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A cop chases two hippies suspected of a series of Manson family-like murders; unbeknownst to him, the real culprits are the living dead, brought to life with a thirst for human flesh by chemical pesticides being used by area farmers.
Five people take a trip to a backwoods community where one of them is restoring a large boat, the ownership of which is a matter of considerable anger on behalf of local yokel Otis (Sanderson) whose father, and the original owner of the boat, has recently died. Otis is "none too pleased" that city folk are taking away his blood, sweat and tears and he plans to get even. Meanwhile, promiscuous Shirley (O'Heaney) sunbathes naked, has random sexual encounters with Jay (Goldenberg) while the new boat owner (Doerr) and his girlfriend Marie (Hamilin, essentially the central character) are also indulging their carnal desires at every given opportunity. Flamboyant queen Chris Allport minces about, making salads and peeping lustfully as the two couples cavort, all the while Otis is plotting his revenge by his late-father's grave-stone.
It reminds me of a poor man's "Deliverance" in some respects and while at first glance, the cast may be unfamiliar, many of the faces are recognisable. Sanderson, Allport and Pomerantz have become better known actors, while Gale (pre "Re-Animator") appears in an early role as the sinister-looking Mac, all-purpose local man who could be a hero or a villain. Despite these names, it's Caitlin O'Heaney's presence that really emboldens this low-budget slasher flick. Light years before "Tales of the Gold Monkey", the brassy brunette is like a divine nymph and between Allport's colourful peacock like performance, the two make an odd yet engaging pair.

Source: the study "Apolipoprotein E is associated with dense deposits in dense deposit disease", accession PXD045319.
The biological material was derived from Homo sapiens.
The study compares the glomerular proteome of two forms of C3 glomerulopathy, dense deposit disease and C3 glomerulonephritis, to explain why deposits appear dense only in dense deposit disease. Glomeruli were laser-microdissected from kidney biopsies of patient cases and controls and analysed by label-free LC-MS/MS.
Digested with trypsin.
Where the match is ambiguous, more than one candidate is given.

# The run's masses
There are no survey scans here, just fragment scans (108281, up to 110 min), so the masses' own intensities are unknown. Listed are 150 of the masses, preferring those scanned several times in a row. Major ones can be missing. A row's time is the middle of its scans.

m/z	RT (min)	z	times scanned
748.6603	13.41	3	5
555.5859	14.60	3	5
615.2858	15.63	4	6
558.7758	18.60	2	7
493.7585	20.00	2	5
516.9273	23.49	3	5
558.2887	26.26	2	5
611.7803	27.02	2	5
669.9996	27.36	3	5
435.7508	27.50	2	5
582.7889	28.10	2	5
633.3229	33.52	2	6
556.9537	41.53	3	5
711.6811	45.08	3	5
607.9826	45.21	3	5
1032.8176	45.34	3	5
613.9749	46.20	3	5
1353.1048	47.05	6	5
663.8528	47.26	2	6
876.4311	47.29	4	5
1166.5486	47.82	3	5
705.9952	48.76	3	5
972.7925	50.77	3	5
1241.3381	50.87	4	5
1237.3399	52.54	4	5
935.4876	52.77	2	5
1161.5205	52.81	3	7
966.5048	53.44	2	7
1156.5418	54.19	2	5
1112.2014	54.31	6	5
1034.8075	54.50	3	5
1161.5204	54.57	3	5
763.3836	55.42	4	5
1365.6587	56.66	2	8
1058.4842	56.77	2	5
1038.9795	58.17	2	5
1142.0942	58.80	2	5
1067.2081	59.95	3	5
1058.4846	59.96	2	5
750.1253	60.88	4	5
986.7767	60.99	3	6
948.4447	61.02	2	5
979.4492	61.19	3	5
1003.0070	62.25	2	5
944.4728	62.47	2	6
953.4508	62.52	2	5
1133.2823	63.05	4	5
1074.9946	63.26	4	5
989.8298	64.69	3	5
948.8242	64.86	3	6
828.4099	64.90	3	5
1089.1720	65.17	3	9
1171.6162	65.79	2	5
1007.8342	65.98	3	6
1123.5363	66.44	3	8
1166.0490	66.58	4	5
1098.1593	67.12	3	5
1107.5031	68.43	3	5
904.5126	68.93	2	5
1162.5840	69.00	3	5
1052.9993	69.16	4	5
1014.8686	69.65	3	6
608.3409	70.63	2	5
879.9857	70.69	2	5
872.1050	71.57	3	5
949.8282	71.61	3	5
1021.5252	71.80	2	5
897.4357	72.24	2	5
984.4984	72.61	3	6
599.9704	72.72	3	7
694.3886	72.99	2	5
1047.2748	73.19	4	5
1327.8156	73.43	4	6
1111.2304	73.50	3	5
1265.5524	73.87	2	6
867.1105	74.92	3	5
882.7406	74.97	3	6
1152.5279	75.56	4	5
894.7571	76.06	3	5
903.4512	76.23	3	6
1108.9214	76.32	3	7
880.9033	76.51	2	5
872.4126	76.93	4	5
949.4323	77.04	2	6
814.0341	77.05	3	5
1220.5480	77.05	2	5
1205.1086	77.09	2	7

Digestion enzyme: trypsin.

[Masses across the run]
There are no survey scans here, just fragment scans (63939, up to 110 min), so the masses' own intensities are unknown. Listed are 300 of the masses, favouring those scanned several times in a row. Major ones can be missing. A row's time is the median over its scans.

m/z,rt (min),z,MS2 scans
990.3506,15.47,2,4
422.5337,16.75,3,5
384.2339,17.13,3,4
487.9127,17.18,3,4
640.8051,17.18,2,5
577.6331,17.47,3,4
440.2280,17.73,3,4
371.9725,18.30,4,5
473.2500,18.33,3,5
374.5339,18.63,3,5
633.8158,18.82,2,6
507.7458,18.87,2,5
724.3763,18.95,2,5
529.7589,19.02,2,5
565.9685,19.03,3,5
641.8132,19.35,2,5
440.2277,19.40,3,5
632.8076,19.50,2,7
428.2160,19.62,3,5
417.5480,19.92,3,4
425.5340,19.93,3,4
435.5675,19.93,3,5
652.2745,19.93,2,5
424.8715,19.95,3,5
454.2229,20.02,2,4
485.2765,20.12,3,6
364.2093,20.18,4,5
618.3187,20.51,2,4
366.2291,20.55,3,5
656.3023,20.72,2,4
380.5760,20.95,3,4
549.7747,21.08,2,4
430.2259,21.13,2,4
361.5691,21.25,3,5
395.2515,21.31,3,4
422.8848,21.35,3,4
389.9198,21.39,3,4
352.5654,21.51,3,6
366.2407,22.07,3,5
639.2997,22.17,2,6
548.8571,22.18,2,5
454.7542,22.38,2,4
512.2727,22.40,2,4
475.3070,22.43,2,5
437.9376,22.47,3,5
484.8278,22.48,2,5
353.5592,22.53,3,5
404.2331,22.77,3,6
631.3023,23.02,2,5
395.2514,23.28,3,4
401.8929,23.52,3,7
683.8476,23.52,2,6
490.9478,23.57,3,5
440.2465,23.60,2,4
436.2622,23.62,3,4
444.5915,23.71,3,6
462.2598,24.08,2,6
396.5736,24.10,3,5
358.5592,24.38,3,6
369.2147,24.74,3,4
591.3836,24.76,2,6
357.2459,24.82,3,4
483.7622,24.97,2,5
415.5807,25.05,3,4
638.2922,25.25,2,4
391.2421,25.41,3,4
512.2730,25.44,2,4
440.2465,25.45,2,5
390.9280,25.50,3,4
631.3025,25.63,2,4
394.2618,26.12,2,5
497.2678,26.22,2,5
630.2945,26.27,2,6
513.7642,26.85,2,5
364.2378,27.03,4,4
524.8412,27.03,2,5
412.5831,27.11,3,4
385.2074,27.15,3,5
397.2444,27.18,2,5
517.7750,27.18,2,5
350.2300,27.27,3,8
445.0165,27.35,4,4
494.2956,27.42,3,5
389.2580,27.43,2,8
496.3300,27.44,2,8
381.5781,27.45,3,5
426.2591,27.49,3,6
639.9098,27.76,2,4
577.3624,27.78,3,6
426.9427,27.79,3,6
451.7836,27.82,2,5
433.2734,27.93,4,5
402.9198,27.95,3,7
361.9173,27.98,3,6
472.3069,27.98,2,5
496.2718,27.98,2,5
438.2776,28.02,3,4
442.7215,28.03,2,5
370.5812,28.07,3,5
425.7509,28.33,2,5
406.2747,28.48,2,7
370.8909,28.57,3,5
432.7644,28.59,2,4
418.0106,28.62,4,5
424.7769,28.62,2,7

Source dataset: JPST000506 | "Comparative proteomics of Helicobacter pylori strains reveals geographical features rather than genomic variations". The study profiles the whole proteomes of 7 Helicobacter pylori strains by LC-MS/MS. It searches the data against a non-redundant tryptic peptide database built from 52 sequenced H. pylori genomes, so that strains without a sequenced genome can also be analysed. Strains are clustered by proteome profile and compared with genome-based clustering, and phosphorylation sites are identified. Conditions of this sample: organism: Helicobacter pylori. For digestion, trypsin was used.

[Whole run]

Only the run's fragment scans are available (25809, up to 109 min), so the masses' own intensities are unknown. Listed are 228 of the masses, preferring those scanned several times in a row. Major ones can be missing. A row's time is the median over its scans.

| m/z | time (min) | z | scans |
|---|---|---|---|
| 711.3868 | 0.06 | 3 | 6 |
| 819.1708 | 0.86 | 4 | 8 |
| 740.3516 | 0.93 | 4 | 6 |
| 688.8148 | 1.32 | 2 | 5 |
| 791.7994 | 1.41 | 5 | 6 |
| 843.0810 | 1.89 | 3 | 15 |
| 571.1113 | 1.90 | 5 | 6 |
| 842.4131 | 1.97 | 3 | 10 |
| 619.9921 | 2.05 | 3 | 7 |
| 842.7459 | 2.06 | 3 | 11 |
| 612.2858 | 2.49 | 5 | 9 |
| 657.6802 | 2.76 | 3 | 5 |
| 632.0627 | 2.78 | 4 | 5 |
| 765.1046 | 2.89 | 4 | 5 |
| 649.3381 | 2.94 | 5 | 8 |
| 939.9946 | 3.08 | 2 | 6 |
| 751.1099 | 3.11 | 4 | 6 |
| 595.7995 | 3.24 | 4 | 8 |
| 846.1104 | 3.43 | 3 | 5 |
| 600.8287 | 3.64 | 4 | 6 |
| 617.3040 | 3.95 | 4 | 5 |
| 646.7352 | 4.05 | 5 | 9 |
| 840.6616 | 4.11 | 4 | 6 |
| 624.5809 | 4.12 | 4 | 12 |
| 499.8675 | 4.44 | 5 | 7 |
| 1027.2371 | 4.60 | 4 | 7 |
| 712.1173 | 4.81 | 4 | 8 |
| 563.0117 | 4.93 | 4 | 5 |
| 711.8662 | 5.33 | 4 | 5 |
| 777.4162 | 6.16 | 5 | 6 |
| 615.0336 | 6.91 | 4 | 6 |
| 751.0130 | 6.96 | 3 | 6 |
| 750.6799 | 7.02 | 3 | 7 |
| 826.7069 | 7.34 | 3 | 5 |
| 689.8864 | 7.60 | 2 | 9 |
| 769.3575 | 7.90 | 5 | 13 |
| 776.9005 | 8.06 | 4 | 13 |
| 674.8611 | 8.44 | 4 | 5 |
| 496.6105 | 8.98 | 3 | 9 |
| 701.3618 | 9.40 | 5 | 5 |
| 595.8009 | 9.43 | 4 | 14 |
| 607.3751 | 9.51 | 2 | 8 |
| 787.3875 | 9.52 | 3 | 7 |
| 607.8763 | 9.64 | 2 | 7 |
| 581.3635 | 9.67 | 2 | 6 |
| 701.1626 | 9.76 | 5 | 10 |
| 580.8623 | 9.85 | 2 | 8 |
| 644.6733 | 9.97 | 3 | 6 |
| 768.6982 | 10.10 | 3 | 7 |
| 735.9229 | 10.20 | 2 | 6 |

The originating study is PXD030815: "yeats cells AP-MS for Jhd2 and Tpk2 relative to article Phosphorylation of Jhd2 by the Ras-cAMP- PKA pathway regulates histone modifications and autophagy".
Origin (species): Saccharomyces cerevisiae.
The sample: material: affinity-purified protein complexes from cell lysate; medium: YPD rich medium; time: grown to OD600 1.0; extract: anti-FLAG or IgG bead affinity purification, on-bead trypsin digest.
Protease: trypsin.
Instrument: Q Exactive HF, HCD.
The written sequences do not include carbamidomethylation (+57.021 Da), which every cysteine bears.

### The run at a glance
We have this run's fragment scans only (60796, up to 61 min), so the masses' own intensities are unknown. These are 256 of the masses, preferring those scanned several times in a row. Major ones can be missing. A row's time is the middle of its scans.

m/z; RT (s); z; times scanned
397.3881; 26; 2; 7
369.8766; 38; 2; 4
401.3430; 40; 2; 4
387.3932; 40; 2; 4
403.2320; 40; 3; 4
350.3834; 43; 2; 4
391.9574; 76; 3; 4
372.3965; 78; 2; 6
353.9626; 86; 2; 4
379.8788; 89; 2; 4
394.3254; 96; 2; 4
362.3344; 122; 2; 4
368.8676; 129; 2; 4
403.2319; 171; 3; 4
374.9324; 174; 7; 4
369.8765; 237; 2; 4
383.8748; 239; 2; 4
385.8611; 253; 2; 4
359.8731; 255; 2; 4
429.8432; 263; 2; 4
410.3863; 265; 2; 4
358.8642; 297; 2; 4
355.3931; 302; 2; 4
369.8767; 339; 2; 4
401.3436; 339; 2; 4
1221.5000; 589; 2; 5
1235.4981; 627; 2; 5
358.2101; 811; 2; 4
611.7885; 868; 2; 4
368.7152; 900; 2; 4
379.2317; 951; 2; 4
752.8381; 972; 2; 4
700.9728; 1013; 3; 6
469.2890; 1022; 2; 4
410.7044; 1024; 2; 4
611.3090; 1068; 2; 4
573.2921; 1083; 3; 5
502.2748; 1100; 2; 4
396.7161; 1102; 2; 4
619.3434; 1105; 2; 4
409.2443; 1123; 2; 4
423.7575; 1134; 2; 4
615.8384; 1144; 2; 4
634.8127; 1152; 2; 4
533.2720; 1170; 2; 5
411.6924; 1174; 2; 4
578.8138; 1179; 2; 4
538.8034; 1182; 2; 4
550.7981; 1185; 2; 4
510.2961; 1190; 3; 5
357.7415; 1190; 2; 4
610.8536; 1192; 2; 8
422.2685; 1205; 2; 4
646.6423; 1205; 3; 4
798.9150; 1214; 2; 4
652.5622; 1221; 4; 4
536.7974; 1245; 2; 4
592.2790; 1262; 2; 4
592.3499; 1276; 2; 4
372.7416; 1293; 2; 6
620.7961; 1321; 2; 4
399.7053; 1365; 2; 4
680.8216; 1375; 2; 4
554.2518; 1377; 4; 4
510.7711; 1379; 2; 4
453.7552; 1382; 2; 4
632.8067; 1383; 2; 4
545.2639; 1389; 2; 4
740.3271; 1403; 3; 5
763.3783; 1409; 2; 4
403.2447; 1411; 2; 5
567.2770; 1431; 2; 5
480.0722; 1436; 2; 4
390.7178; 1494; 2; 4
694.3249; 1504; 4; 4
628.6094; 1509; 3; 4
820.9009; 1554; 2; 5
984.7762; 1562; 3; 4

If you can overlook the moments of despair (Hamlin's cow-milking scene or the irritating banjo music spring to mind), there's enough material in this low-budget shocker to make it worthwhile. And while the climax descends into little more than a killing spree, it's energetic, gruesome and the plot twists satisfying. I watched this film many years ago and found it underwhelming, but on second more recent viewing, there's more depth in the cast and sub-text than perhaps initially meets the eye.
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